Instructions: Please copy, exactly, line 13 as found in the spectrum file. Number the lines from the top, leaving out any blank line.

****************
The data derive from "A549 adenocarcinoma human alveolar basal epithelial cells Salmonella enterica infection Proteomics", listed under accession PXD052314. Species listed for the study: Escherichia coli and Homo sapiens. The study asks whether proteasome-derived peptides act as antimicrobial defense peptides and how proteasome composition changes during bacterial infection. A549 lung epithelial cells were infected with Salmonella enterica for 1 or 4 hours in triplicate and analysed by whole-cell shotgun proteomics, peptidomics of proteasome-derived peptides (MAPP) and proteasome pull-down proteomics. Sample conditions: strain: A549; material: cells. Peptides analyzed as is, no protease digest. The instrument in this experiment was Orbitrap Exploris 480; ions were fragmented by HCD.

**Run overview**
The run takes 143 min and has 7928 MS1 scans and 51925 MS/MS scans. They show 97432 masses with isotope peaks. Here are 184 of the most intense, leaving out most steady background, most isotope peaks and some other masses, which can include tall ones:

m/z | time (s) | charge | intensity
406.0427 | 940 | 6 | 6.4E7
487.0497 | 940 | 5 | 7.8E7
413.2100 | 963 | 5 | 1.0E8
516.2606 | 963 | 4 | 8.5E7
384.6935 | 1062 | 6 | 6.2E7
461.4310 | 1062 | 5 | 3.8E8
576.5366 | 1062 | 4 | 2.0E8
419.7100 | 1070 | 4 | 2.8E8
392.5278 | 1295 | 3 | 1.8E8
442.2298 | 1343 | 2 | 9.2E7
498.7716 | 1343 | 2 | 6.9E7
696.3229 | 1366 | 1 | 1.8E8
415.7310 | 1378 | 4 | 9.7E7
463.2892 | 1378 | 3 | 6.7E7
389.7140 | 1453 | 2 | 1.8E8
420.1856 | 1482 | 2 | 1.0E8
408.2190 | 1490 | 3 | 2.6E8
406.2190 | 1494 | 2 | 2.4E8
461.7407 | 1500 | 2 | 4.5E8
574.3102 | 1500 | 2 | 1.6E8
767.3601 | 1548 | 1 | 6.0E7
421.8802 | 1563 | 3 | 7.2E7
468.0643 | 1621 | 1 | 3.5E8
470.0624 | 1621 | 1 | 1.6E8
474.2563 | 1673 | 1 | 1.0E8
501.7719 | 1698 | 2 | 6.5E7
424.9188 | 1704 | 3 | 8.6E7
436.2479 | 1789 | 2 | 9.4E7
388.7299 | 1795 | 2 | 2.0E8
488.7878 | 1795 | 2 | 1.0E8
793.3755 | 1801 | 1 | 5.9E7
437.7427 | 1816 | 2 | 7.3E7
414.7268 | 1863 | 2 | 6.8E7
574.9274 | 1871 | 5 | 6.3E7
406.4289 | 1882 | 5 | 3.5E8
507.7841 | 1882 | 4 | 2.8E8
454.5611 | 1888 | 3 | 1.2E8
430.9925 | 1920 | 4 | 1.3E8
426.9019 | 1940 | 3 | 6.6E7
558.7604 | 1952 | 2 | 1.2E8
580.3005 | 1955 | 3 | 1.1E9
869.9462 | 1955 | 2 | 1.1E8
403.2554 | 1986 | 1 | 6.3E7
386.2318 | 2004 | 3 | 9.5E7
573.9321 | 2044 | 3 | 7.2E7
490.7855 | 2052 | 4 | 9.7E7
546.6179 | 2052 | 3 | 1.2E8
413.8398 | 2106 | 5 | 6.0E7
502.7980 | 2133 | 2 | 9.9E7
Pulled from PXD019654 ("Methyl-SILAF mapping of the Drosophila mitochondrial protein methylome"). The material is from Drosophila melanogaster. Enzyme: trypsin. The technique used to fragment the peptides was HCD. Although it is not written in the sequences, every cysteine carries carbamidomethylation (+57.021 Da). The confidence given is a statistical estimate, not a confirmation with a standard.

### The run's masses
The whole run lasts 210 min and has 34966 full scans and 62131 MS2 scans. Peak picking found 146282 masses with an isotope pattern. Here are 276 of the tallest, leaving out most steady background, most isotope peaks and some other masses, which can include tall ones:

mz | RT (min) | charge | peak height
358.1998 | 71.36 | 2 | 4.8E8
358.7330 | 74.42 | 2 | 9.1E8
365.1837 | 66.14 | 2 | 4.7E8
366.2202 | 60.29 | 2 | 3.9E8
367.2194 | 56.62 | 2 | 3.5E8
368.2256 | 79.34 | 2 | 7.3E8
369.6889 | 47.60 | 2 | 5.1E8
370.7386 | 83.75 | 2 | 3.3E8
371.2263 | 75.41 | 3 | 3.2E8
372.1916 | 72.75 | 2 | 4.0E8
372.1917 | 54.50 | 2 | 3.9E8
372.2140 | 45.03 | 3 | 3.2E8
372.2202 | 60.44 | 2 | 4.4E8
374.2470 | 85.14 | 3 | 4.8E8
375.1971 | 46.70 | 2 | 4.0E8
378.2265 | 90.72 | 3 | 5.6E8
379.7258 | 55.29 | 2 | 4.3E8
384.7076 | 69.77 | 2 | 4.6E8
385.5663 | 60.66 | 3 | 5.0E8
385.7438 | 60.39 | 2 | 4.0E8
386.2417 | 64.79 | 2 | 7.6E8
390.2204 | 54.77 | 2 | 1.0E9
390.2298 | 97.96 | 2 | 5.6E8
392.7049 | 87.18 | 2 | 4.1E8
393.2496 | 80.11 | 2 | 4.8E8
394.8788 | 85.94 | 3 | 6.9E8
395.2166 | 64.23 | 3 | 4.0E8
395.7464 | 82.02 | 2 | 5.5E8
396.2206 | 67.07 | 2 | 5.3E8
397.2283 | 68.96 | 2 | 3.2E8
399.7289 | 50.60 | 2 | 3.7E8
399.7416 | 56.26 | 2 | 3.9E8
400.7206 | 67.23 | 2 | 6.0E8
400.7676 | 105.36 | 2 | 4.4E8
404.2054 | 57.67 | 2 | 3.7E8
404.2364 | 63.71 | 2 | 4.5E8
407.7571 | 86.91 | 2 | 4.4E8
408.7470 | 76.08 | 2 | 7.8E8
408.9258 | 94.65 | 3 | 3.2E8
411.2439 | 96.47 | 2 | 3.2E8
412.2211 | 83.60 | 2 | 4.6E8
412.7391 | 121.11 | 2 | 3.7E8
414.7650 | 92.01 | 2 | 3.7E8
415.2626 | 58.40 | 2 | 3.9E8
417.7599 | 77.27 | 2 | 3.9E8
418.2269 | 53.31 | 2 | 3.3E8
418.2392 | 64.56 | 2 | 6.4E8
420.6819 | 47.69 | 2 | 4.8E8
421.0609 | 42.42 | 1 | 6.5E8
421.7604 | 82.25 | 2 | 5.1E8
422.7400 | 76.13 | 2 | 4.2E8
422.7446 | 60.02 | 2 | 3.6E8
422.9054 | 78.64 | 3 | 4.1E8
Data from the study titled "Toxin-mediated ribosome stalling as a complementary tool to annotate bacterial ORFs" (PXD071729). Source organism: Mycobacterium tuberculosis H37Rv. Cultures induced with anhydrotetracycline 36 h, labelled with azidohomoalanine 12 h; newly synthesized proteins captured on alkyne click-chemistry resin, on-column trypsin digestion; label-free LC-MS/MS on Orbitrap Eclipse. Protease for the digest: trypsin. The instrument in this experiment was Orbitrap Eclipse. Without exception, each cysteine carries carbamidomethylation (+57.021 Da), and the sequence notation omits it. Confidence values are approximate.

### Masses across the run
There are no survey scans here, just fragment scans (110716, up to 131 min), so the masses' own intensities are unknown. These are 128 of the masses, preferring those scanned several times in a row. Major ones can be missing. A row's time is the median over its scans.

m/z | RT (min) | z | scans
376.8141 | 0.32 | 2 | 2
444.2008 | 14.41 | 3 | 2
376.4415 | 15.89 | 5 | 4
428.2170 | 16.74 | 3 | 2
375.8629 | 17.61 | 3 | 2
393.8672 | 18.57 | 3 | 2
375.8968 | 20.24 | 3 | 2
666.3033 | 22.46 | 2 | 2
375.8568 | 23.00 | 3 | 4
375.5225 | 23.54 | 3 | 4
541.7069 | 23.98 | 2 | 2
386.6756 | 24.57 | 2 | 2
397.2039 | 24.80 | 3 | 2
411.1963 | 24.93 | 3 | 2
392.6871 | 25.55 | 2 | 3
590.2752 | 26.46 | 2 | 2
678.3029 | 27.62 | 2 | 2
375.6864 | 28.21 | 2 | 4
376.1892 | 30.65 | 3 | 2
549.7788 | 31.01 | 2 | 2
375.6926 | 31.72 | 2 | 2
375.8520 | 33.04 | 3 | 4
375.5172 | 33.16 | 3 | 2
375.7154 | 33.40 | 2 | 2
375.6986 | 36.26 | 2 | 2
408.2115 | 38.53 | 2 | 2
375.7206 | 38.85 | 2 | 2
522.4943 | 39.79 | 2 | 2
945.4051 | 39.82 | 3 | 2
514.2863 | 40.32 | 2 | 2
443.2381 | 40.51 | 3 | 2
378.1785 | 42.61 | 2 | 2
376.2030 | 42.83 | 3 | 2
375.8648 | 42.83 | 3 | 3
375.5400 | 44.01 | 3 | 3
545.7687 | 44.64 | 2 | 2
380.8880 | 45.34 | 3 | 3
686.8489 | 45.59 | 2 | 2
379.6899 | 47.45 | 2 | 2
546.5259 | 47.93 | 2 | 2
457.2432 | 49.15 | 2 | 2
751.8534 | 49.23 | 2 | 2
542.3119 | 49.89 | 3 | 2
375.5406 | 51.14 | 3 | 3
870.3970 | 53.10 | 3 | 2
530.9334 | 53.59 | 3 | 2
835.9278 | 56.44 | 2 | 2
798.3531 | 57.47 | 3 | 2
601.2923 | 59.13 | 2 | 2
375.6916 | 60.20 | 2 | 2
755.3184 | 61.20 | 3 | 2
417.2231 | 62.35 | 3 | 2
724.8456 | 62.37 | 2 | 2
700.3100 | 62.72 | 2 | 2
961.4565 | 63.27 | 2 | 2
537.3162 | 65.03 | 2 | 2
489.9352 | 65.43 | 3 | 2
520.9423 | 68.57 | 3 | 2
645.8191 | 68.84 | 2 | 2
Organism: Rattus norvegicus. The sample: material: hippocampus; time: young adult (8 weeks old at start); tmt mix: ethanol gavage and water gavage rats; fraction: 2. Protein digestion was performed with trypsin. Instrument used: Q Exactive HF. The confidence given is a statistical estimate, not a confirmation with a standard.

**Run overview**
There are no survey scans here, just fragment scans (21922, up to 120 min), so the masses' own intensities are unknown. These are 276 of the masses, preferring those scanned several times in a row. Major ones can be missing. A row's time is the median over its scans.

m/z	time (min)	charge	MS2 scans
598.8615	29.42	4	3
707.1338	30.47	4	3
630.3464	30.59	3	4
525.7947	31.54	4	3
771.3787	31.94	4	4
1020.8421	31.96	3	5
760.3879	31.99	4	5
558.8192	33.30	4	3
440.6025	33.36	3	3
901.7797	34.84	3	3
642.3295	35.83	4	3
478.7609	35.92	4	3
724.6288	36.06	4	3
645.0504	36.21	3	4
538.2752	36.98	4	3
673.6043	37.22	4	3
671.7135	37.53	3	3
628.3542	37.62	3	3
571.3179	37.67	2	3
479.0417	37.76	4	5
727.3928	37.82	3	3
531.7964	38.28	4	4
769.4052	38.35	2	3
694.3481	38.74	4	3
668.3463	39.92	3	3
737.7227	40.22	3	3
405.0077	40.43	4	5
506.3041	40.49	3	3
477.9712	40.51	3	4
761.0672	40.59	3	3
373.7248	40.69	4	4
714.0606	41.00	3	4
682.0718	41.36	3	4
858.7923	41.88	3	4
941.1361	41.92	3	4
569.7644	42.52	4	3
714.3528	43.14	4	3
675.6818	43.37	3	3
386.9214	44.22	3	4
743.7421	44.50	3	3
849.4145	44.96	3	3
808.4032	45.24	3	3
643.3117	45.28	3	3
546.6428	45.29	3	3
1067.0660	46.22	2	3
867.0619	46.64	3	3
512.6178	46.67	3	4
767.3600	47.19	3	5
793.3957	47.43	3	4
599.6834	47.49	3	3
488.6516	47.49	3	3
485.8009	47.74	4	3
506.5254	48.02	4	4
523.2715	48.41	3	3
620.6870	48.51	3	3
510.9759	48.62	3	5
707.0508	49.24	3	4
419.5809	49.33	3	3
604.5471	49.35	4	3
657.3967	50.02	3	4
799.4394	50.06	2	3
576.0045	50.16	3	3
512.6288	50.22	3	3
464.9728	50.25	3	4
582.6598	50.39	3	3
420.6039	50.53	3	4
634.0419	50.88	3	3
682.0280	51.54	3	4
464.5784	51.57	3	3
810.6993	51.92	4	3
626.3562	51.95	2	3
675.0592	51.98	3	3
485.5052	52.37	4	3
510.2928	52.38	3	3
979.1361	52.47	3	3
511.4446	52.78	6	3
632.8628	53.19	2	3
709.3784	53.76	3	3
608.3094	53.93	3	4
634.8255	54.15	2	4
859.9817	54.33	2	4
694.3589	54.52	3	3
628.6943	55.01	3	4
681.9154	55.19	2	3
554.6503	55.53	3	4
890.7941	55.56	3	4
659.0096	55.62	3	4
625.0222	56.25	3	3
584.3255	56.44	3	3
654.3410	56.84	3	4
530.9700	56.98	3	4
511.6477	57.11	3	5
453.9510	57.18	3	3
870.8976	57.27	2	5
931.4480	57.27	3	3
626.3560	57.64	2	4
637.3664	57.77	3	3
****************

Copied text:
392.5278 | 1295 | 3 | 1.8E8